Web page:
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Instructions to patients using nebulised Colomycin

Patient information A-Z

Who is the leaflet for? What is its aim?

This leaflet is designed to provide a reference for those who have been advised to use nebulised Colomycin. Please retain this information for future reference.

What is Colomycin?

Colomycin is an antibiotic. You are taking it as a nebulised solution straight into your lungs in an attempt to control bacteria found to be growing in your sputum. This may help to reduce the number of chest infections you develop.

Will this affect my other medication?

The nebulised antibiotic is poorly absorbed into the bloodstream and therefore will not affect any other medication taken.

Are there any side effects?

Some people may have a reaction to taking the antibiotic, which is why you will have had an assessment prior to starting the nebulised Colomycin at home. If you develop any side effects whilst taking the drug at home you should inform your GP. If you develop a tight chest, wheeze or difficulty breathing then take your usual ventolin (Salbutamol) and contact your GP urgently. If this does not improve with Salbutamol, go to the accident and emergency department at your local hospital.

How long will I have to take the antibiotic?

If the antibiotic does not cause side effects, your consultant may want to continue it for at least a year and perhaps indefinitely. Further sputum testing may be done to see if the infection is still present. It may not be completely eradicated.

Are there any procedures I need to do prior to treatment?

You should attempt to clear your lungs of sputum prior to taking the nebulised antibiotic. If you have never been shown any techniques or you feel that you are struggling to clear your sputum then please ask your consultant about a referral to a respiratory physiotherapist.

Equipment needed:

2.5mg/2.5mls Salbutamol (Alternatively you can use two puffs of your salbutamol inhaler)

2mls of sterile saline if mixing with salbutamol. If having after two puffs of your inhaler then please use 4mls

1 bottle of 2MU Colomycin


  1. Use the syringe to draw up 2mls of sterile saline. If you have used your inhaler before the antibiotic then use 4mls of sterile saline
  2. Flip up and tear off the top of the 2MU bottle. Removing the red bung, squeeze the 2.5mls Salbutamol into the bottle (if using), and add the saline to this. Replace the bung.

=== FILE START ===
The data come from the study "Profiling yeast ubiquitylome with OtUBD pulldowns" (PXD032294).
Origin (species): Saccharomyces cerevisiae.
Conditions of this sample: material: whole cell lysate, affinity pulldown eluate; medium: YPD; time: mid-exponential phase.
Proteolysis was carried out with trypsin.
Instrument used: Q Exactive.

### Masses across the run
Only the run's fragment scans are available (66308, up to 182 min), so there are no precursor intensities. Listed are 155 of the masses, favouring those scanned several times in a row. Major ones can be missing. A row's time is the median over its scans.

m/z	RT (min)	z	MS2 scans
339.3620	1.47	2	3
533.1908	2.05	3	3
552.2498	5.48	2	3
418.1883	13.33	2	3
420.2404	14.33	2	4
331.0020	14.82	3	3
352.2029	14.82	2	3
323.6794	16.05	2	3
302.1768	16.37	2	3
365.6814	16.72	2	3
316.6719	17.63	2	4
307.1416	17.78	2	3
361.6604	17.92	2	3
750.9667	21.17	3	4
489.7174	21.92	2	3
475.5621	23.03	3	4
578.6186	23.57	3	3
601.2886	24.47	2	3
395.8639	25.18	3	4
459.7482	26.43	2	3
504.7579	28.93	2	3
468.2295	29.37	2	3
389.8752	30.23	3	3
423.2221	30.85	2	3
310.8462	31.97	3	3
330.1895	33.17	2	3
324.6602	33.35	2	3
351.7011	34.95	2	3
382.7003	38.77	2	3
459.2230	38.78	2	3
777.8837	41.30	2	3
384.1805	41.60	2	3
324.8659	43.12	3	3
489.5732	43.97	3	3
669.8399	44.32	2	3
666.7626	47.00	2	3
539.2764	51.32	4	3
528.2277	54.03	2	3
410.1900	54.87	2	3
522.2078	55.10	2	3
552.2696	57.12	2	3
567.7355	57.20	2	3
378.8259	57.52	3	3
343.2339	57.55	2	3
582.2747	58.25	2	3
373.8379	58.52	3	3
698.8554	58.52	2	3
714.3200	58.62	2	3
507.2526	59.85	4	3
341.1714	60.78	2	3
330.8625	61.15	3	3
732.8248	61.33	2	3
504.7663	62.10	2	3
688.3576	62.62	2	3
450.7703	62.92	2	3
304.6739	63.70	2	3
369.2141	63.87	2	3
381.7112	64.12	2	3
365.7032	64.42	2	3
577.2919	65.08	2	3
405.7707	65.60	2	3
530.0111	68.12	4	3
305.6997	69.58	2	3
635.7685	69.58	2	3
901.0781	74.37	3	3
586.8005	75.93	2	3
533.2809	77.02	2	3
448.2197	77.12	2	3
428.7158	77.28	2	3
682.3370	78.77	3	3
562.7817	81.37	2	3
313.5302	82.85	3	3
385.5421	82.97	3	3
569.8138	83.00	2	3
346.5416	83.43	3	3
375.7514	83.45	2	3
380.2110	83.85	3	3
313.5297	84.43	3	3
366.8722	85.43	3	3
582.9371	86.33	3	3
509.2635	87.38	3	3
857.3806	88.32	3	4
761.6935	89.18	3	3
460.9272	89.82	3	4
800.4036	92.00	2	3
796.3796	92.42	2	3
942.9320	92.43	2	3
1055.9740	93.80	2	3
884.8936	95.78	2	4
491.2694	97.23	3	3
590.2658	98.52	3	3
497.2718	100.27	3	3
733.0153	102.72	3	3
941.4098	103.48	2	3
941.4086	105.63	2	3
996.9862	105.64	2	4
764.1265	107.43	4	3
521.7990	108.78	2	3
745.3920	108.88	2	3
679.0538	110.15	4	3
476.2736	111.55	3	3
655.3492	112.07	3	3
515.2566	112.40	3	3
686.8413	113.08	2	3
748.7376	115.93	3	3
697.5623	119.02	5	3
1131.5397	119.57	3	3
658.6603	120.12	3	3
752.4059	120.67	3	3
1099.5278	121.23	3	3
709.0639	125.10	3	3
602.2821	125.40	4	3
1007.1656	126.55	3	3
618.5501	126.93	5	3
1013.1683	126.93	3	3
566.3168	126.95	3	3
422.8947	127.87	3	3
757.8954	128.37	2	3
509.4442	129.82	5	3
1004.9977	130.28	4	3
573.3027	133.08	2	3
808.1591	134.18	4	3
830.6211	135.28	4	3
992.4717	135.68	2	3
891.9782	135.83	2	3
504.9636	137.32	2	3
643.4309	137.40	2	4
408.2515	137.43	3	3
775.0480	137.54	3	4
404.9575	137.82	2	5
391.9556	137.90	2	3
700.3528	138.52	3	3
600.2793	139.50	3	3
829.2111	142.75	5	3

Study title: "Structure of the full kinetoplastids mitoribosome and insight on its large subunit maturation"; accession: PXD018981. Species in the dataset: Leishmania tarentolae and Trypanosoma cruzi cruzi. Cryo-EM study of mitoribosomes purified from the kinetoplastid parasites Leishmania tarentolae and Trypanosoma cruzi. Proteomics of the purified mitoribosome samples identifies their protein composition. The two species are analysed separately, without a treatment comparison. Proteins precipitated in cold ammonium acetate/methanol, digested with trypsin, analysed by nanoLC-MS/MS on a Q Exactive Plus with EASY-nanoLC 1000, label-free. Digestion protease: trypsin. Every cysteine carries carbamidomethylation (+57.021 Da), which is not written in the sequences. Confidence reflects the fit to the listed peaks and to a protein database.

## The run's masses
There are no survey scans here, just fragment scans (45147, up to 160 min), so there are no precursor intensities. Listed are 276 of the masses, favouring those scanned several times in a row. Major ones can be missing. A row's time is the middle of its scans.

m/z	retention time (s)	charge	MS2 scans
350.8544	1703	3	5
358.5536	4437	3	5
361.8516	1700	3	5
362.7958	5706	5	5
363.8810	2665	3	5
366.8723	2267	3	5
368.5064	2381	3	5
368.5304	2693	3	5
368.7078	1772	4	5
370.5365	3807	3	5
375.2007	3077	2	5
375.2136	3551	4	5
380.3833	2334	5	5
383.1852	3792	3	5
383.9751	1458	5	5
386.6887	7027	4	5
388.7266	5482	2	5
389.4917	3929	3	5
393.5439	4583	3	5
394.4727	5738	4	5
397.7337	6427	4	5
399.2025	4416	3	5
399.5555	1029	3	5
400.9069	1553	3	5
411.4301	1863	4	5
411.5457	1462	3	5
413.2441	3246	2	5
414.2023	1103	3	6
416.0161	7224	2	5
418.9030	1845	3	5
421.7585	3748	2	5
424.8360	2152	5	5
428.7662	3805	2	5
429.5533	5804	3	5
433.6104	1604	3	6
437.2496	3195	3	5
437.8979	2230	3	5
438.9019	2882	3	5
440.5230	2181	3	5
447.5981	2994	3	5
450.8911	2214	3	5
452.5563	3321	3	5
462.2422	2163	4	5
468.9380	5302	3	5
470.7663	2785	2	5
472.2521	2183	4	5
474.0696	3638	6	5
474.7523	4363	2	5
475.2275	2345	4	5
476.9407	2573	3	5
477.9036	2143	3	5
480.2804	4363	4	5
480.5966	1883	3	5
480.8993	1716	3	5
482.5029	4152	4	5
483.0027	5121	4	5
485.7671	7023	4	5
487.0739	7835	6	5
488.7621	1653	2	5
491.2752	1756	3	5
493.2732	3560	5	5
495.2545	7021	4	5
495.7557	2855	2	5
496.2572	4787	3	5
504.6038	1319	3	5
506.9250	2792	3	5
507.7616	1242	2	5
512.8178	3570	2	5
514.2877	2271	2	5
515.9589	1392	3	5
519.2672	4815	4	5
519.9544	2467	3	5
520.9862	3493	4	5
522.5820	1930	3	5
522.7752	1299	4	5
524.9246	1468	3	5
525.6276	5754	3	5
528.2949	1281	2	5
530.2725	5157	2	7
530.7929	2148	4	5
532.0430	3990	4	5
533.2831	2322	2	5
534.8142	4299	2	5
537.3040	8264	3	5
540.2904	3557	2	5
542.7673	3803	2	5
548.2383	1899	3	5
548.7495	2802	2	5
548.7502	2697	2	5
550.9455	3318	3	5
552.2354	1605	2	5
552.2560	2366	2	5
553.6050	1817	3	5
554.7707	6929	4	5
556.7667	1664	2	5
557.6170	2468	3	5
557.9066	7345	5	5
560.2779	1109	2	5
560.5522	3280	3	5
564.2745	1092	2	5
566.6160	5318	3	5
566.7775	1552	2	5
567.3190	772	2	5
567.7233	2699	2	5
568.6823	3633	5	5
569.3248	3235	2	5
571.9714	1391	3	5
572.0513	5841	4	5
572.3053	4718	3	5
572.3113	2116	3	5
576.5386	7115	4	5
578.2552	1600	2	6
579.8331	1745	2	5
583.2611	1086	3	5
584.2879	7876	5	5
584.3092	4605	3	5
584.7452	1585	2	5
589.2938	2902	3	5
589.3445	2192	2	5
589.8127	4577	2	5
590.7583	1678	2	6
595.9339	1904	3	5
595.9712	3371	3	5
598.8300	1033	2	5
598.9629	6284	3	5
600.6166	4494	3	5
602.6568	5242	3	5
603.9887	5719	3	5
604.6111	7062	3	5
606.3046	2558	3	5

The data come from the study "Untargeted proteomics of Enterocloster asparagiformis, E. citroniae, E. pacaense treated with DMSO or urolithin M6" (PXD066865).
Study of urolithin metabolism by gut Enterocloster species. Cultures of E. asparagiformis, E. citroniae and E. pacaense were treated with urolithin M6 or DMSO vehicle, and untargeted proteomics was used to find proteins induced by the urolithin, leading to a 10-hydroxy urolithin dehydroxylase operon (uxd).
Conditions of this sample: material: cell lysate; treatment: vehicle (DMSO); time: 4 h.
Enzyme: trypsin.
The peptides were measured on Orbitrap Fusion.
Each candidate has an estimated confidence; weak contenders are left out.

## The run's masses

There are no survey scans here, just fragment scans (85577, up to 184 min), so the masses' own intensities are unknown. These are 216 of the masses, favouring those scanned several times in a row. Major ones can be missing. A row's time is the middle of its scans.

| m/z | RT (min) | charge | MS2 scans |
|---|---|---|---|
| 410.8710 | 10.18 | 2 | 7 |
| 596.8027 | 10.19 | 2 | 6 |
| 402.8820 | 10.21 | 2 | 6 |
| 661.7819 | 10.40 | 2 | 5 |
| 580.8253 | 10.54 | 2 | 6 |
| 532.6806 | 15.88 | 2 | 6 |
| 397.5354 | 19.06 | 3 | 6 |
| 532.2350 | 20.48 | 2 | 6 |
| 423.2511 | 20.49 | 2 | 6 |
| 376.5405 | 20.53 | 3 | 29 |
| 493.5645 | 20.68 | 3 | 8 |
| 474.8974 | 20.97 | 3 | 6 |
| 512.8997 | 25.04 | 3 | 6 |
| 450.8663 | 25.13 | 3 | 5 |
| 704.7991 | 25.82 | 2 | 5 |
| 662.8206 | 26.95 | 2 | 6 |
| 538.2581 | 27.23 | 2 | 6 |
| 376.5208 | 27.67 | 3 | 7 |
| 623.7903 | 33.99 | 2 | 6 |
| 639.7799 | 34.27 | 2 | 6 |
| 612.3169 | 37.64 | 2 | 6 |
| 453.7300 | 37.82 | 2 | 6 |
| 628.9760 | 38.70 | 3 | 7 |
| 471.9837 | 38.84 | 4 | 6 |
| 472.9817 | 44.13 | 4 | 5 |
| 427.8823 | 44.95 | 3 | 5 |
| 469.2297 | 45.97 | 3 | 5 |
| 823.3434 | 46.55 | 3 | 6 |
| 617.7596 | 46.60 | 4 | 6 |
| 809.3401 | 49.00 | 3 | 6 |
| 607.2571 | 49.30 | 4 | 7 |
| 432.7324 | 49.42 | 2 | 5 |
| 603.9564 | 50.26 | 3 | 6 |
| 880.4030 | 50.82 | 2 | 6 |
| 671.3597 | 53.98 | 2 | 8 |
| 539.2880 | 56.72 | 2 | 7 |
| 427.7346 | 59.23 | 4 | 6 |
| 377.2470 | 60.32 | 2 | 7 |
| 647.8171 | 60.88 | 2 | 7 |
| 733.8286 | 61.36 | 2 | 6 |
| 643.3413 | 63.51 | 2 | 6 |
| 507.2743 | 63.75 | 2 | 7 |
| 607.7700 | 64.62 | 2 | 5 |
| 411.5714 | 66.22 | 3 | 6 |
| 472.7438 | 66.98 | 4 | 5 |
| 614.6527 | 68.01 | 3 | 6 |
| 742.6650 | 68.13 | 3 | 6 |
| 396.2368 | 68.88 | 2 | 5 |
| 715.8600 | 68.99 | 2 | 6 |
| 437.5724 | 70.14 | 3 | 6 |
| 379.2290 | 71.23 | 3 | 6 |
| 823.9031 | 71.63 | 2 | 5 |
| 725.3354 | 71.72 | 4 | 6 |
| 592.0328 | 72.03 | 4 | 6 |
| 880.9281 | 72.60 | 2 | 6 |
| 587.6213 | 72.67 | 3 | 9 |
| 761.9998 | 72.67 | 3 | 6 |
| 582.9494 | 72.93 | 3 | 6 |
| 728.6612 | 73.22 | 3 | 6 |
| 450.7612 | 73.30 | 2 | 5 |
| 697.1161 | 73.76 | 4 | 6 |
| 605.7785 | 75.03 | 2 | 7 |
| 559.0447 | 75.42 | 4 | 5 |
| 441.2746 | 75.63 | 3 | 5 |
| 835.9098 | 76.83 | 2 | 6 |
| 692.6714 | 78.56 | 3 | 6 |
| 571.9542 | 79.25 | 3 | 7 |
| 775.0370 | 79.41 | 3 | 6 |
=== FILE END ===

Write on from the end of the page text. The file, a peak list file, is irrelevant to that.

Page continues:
3. Shake the bottle gently until the powder has dissolved, then leave to settle.
  4. You can prepare both of the day’s doses in the morning and leave the PM dose in the fridge. Do not prepare more than one days’ worth of doses at a time. Once mixed the drug should not be stored for more than 12 hours.
  5. Pour into the nebuliser chamber.
  6. To prevent the escape of antibiotics into the surrounding environment, attach the filter housing with the filter pad to the outflow tract of the nebuliser.
  7. Attach the nebuliser to the compressor with the tubing, and switch on. Hold the nebuliser unit level and breathe normally in and out through the mouthpiece. This will take approximately 5 to 15 minutes.
  8. When the nebuliser has finished, take it apart, dispose of the filter pad, and wash the remaining parts in hot soapy water and rinse. Leave the parts on kitchen paper to dry. Re-assemble the nebuliser immediately prior to your next use.

Is there any special care for this equipment?

The nebuliser chamber should be washed in hot soapy water after each use and allowed to dry before reassembling. If you are using the filters then these should be changed after each use. Alternatively, you may vent the exhaled air outside via tubing. You will be shown how to do this at your initial assessment.

Once at home, you will need to get a repeat prescription from your GP, for the Colomycin and sodium chloride. The nebuliser chamber should be sterilised once a week to help prevent infection. Place all parts in a saucepan with a few drops of washing up liquid, and then boil for ten minutes. The nebuliser chamber should last for a year if it is cleaned as instructed.

Who will monitor my treatment/progress?

The consultant who prescribed this treatment will monitor your progress. Your GP will monitor your general health, report any adverse reactions that may occur and provide further prescriptions of Colomycin, Salbutamol, sodium chloride and syringes etc.

Please dispose of all sharps safely.

We are smoke-free

Smoking is not allowed anywhere on the hospital campus. For advice and support in quitting, contact your GP or the free NHS stop smoking helpline on 0800 169 0 169.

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Cambridge University Hospitals
NHS Foundation Trust
Hills Road, Cambridge

Telephone +44 (0)1223 245151